Hmm, I think you and I are using different definitions of the word "forced." What I suggest is offering "options" which both smokers and non-smokers are free to take advantage of. If one bar allows smoking, and one doesn't, neither of us is being "forced" to go to one or the other. We have the opportunity to make an informed decision as to where to spend our money.
Reply With Quote
  #7  
Old 12-10-2006, 10:31 AM
black rabbit black rabbit is offline
Guest
 
Join Date: Aug 2000
I agree that we can have a legitimate debate about smoking and property rights, though I come down more on the public health side. What's pissing me off is having to constantly listen shit like this sample letter from today's Enquirer:

Quote:
I am furious with this new law. Our rights are being taken away from us, one at a time. I eat out at restaurants frequently, at least three to four times a week. I will never go to a restaurant in Cincinnati again. Thank goodness we live close to two borders. I will be going to dinner at the Argosy very frequently from now on.

Smokers do have rights, too. If I choose to slowly kill myself, I should have the right to do so.

I am always respectful of nonsmokers' rights. I don't ever smoke around anyone who does not like the smoke.

However, the do-gooders have gone way overboard. I have seven children, in their 30s and 40s, who are all in good health. Way back when, you were even allowed to smoke in the hospital. I smoked while pregnant with all seven kids, in the hospital to deliver them, and at home while I was nursing them. No one knew any different back then. While that sounds absurd now, it wasn't then. So I do not believe that the smoke affects everyone the same.

We are slowly becoming a communist state. Hitler didn't take over all at once. He did it little by little and the people never saw it coming. Someday in the near future, someone will be trying to take away some right that you hold dear, and we will all be too far gone to be able to stop it.
And you probably thought I was making up the NAZI RUSSIA bit.
Reply With Quote
  #8  
Old 12-10-2006, 10:37 AM
Rilchiam Rilchiam is offline
Guest
 
Join Date: Mar 1999
All I know is, they're banning it in Nevada. NEVADA. As in, LAS VEGAS. You can't enjoy a smoke in Sin City. Unless you're at the slot machines or the gaming tables. But not at the bar. Not in the restaurant. How can they take that away?
Reply With Quote
  #9  
Old 12-10-2006, 10:43 AM
howye howye is online now
Guest
 
Join Date: Oct 2004
Quote:
Originally Posted by DianaG
Hmm, I think you and I are using different definitions of the word "forced." What I suggest is offering "options" which both smokers and non-smokers are free to take advantage of. If one bar allows smoking, and one doesn't, neither of us is being "forced" to go to one or the other. We have the opportunity to make an informed decision as to where to spend our money.
Except there are no options. The number of non-smoking bars was always extremely low...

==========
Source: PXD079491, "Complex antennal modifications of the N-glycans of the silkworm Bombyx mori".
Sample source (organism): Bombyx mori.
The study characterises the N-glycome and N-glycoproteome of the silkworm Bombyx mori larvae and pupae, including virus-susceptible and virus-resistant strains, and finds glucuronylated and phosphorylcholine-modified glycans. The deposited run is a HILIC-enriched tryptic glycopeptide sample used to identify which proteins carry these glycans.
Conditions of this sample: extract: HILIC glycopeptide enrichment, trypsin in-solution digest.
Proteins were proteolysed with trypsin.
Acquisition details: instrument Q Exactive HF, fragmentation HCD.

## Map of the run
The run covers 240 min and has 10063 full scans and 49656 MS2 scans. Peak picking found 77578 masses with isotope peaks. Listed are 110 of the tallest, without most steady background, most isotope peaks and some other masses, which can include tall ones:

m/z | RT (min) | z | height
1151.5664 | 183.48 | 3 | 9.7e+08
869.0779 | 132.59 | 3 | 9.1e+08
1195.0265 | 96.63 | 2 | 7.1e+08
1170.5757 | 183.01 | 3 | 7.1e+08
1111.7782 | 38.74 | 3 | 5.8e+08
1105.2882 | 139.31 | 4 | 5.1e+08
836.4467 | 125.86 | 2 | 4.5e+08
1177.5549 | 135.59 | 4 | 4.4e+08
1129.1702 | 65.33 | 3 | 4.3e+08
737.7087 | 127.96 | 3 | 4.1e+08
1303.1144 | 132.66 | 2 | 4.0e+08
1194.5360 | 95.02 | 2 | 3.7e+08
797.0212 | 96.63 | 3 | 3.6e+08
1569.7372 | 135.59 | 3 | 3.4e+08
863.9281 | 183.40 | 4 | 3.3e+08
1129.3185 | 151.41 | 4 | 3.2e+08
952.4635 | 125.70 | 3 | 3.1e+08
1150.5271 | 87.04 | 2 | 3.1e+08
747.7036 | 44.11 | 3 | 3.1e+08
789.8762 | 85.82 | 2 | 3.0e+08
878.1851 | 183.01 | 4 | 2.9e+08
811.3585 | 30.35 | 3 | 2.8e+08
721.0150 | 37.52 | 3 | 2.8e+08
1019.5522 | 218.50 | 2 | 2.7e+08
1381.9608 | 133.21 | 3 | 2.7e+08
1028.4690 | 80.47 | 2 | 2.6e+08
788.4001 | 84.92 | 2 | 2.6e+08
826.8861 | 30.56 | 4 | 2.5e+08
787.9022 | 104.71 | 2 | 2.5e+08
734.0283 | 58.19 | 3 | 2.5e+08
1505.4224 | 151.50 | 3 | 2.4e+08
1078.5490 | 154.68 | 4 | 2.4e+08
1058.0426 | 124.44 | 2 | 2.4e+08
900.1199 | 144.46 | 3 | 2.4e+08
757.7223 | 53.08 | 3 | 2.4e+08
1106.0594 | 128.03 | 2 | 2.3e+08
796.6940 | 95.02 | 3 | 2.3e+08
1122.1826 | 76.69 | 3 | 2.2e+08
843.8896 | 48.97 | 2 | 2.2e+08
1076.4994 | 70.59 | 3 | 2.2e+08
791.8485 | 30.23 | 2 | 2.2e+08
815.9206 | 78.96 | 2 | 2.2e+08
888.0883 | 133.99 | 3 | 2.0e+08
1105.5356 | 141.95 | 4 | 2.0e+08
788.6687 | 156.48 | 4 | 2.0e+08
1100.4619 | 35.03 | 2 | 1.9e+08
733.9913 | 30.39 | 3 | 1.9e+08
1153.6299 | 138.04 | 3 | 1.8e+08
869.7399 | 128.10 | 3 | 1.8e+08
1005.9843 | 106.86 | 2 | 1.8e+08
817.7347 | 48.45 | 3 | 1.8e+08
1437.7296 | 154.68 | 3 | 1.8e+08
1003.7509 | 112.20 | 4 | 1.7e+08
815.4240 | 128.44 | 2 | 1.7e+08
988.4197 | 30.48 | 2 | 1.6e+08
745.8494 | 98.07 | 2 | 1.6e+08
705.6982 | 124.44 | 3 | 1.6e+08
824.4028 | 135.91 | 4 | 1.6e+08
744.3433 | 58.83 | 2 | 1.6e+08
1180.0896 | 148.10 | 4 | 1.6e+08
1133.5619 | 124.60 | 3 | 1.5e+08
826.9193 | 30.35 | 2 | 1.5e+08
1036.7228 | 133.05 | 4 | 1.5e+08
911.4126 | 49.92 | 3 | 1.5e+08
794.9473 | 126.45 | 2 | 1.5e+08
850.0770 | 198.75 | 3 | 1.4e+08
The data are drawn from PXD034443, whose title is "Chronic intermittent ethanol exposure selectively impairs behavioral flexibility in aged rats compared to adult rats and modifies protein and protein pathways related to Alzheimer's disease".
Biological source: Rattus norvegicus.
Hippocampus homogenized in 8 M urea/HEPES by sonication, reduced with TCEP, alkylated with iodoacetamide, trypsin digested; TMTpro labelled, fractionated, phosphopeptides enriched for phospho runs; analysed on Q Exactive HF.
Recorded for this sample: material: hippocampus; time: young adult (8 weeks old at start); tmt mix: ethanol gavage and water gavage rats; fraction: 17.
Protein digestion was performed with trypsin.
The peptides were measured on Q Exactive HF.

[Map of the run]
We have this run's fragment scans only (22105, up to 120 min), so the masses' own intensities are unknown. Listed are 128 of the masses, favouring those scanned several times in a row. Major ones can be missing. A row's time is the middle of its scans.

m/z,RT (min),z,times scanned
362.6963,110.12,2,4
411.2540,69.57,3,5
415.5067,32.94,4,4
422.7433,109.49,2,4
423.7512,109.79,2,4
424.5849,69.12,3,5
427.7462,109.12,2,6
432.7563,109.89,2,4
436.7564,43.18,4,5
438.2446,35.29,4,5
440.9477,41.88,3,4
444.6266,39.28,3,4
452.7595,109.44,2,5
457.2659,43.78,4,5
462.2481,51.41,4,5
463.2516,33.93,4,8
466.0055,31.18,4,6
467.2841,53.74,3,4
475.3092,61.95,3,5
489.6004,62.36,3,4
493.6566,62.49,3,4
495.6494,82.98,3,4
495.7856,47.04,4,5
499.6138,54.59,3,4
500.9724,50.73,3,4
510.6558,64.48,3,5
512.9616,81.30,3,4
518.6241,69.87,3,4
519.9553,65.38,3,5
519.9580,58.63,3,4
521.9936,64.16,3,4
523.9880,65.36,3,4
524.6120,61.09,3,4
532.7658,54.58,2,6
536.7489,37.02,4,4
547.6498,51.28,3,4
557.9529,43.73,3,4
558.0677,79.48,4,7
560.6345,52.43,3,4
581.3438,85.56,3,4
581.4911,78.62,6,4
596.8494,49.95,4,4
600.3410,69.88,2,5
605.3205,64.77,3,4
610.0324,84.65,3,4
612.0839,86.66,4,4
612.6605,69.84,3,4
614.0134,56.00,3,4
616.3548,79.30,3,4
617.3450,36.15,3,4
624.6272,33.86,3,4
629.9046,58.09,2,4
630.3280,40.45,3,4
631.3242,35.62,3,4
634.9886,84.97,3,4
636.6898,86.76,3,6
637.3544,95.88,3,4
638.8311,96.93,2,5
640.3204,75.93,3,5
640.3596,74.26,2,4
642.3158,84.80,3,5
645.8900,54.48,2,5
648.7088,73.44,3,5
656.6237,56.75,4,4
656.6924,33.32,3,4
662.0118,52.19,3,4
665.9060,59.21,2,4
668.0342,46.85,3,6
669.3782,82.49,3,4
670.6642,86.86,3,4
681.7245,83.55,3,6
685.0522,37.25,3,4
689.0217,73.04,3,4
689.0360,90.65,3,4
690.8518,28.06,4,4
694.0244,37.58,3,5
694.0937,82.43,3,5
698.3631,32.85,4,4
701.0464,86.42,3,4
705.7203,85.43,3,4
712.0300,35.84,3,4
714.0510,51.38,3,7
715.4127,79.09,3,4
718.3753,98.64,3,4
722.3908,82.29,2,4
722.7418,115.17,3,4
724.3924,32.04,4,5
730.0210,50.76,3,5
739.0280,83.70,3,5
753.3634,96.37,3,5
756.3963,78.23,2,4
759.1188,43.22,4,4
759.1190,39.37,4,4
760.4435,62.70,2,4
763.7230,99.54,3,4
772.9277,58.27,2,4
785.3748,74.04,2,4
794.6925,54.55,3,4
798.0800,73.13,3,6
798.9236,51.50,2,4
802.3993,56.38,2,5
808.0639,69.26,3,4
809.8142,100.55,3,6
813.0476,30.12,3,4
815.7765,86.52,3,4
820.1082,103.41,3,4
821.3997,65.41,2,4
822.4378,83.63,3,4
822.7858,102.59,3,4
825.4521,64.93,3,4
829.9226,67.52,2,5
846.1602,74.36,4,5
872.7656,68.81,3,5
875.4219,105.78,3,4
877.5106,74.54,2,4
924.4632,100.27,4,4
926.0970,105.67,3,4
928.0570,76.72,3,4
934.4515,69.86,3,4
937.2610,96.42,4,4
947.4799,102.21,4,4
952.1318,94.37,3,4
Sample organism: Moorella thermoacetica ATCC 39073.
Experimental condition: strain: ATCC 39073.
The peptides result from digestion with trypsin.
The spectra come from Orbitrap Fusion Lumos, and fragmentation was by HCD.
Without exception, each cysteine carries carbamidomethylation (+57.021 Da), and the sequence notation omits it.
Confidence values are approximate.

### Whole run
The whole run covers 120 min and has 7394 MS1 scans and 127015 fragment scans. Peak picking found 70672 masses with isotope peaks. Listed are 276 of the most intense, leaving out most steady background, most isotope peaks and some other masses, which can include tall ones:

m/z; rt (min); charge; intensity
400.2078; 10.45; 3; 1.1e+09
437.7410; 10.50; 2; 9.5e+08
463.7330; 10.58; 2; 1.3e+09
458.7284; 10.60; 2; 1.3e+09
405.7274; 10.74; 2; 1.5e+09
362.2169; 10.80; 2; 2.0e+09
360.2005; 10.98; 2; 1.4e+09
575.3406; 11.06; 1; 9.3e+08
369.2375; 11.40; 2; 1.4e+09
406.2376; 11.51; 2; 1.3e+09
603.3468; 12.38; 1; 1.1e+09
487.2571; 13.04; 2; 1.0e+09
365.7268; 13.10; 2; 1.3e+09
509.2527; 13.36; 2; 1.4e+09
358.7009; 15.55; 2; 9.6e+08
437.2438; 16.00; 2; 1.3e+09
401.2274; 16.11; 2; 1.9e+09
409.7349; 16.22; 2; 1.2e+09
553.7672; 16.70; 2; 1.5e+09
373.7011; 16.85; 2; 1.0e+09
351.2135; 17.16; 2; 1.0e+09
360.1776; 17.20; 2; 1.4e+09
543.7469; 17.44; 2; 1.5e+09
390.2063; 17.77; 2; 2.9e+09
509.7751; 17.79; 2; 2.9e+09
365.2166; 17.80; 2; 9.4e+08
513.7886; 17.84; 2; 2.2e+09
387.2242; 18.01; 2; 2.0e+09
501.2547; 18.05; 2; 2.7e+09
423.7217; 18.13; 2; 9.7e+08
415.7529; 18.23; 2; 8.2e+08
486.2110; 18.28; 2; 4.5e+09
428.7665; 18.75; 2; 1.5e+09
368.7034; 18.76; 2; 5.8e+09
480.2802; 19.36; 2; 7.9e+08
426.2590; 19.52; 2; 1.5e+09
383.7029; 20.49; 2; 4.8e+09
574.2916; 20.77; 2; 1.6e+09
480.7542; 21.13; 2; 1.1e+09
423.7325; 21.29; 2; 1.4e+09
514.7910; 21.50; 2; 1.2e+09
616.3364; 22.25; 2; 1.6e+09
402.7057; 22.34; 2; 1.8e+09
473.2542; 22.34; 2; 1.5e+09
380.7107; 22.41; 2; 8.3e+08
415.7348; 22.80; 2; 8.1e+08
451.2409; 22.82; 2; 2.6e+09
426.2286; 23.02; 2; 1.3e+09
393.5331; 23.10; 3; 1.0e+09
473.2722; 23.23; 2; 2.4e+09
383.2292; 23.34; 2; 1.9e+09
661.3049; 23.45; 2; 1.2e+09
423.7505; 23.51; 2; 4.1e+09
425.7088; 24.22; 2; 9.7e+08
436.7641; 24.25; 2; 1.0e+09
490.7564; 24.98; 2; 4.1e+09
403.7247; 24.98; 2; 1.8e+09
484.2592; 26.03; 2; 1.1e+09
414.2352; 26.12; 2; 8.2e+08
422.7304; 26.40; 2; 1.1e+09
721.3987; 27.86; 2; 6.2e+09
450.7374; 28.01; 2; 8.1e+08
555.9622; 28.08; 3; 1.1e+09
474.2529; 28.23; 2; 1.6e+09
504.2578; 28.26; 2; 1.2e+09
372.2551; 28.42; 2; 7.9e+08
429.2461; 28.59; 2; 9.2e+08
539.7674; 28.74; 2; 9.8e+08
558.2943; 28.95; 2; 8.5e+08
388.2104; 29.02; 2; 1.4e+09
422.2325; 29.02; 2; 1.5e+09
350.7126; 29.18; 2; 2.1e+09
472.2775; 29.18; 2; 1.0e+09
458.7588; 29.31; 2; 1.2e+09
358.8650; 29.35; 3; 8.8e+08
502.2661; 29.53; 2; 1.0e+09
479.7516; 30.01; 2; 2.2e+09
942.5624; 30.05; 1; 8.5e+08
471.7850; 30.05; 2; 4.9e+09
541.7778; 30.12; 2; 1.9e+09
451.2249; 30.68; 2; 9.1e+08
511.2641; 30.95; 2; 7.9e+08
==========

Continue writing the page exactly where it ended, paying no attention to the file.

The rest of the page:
Screw it. I was going to debate you on the lack of real options, or the fact that non-smoking sections never protected non-smokers, or the fact that bars are nearly 100% smoking establishments were allowed by law. But that is all bullshit and not the issue. As I said before, smokers have a blind spot in this issue. Second hand smoke has real health effects, and the smell is disgusting. If I opened a bar and allowed people to piss in your in face, I would be shut down in about 3.2 seconds. But, you believe that is acceptable to discharge your pollutants on others, sorry that just does not fly.
Reply With Quote
  #10  
Old 12-10-2006, 10:46 AM
Dr. Drake Dr. Drake is offline
Guest
 
Join Date: Jan 2006
Quote:
Originally Posted by DianaG
Hmm, I think you and I are using different definitions of the word "forced." What I suggest is offering "options" which both smokers and non-smokers are free to take advantage of. If one bar allows smoking, and one doesn't, neither of us is being "forced" to go to one or the other. We have the opportunity to make an informed decision as to where to spend our money.
The thing is, this was the case for the majority of the twentieth century. How many non-smoking bars were there? None that I recall. People felt that non-smokers should just suck it up (literally) and deal with it.

I have no objection to people enjoying tobacco. I don't understand it, but your body, etc., etc. However, it all comes down to the fact that smoking it forces others to deal with the smoke, and we shouldn't have to. Especially not as a condition of employment. A property owner may well want smokers in his establishment, but then all of his / her employees must be exposed to smoke for 20-40 hours a week.

I don't have a good solution. I wish there was one. I don't think banning the practice everywhere is morally justified; it makes my life a heck of a lot pleasanter, but I don't think it's right. Could everyone just learn to chew? Spitoons aren't very attractive, but even cleaning them doesn't harm a nonsmoker.
Reply With Quote
  #11  
Old 12-10-2006, 10:50 AM
jsgoddess jsgoddess is offline
Guest
 
Join Date: Feb 2003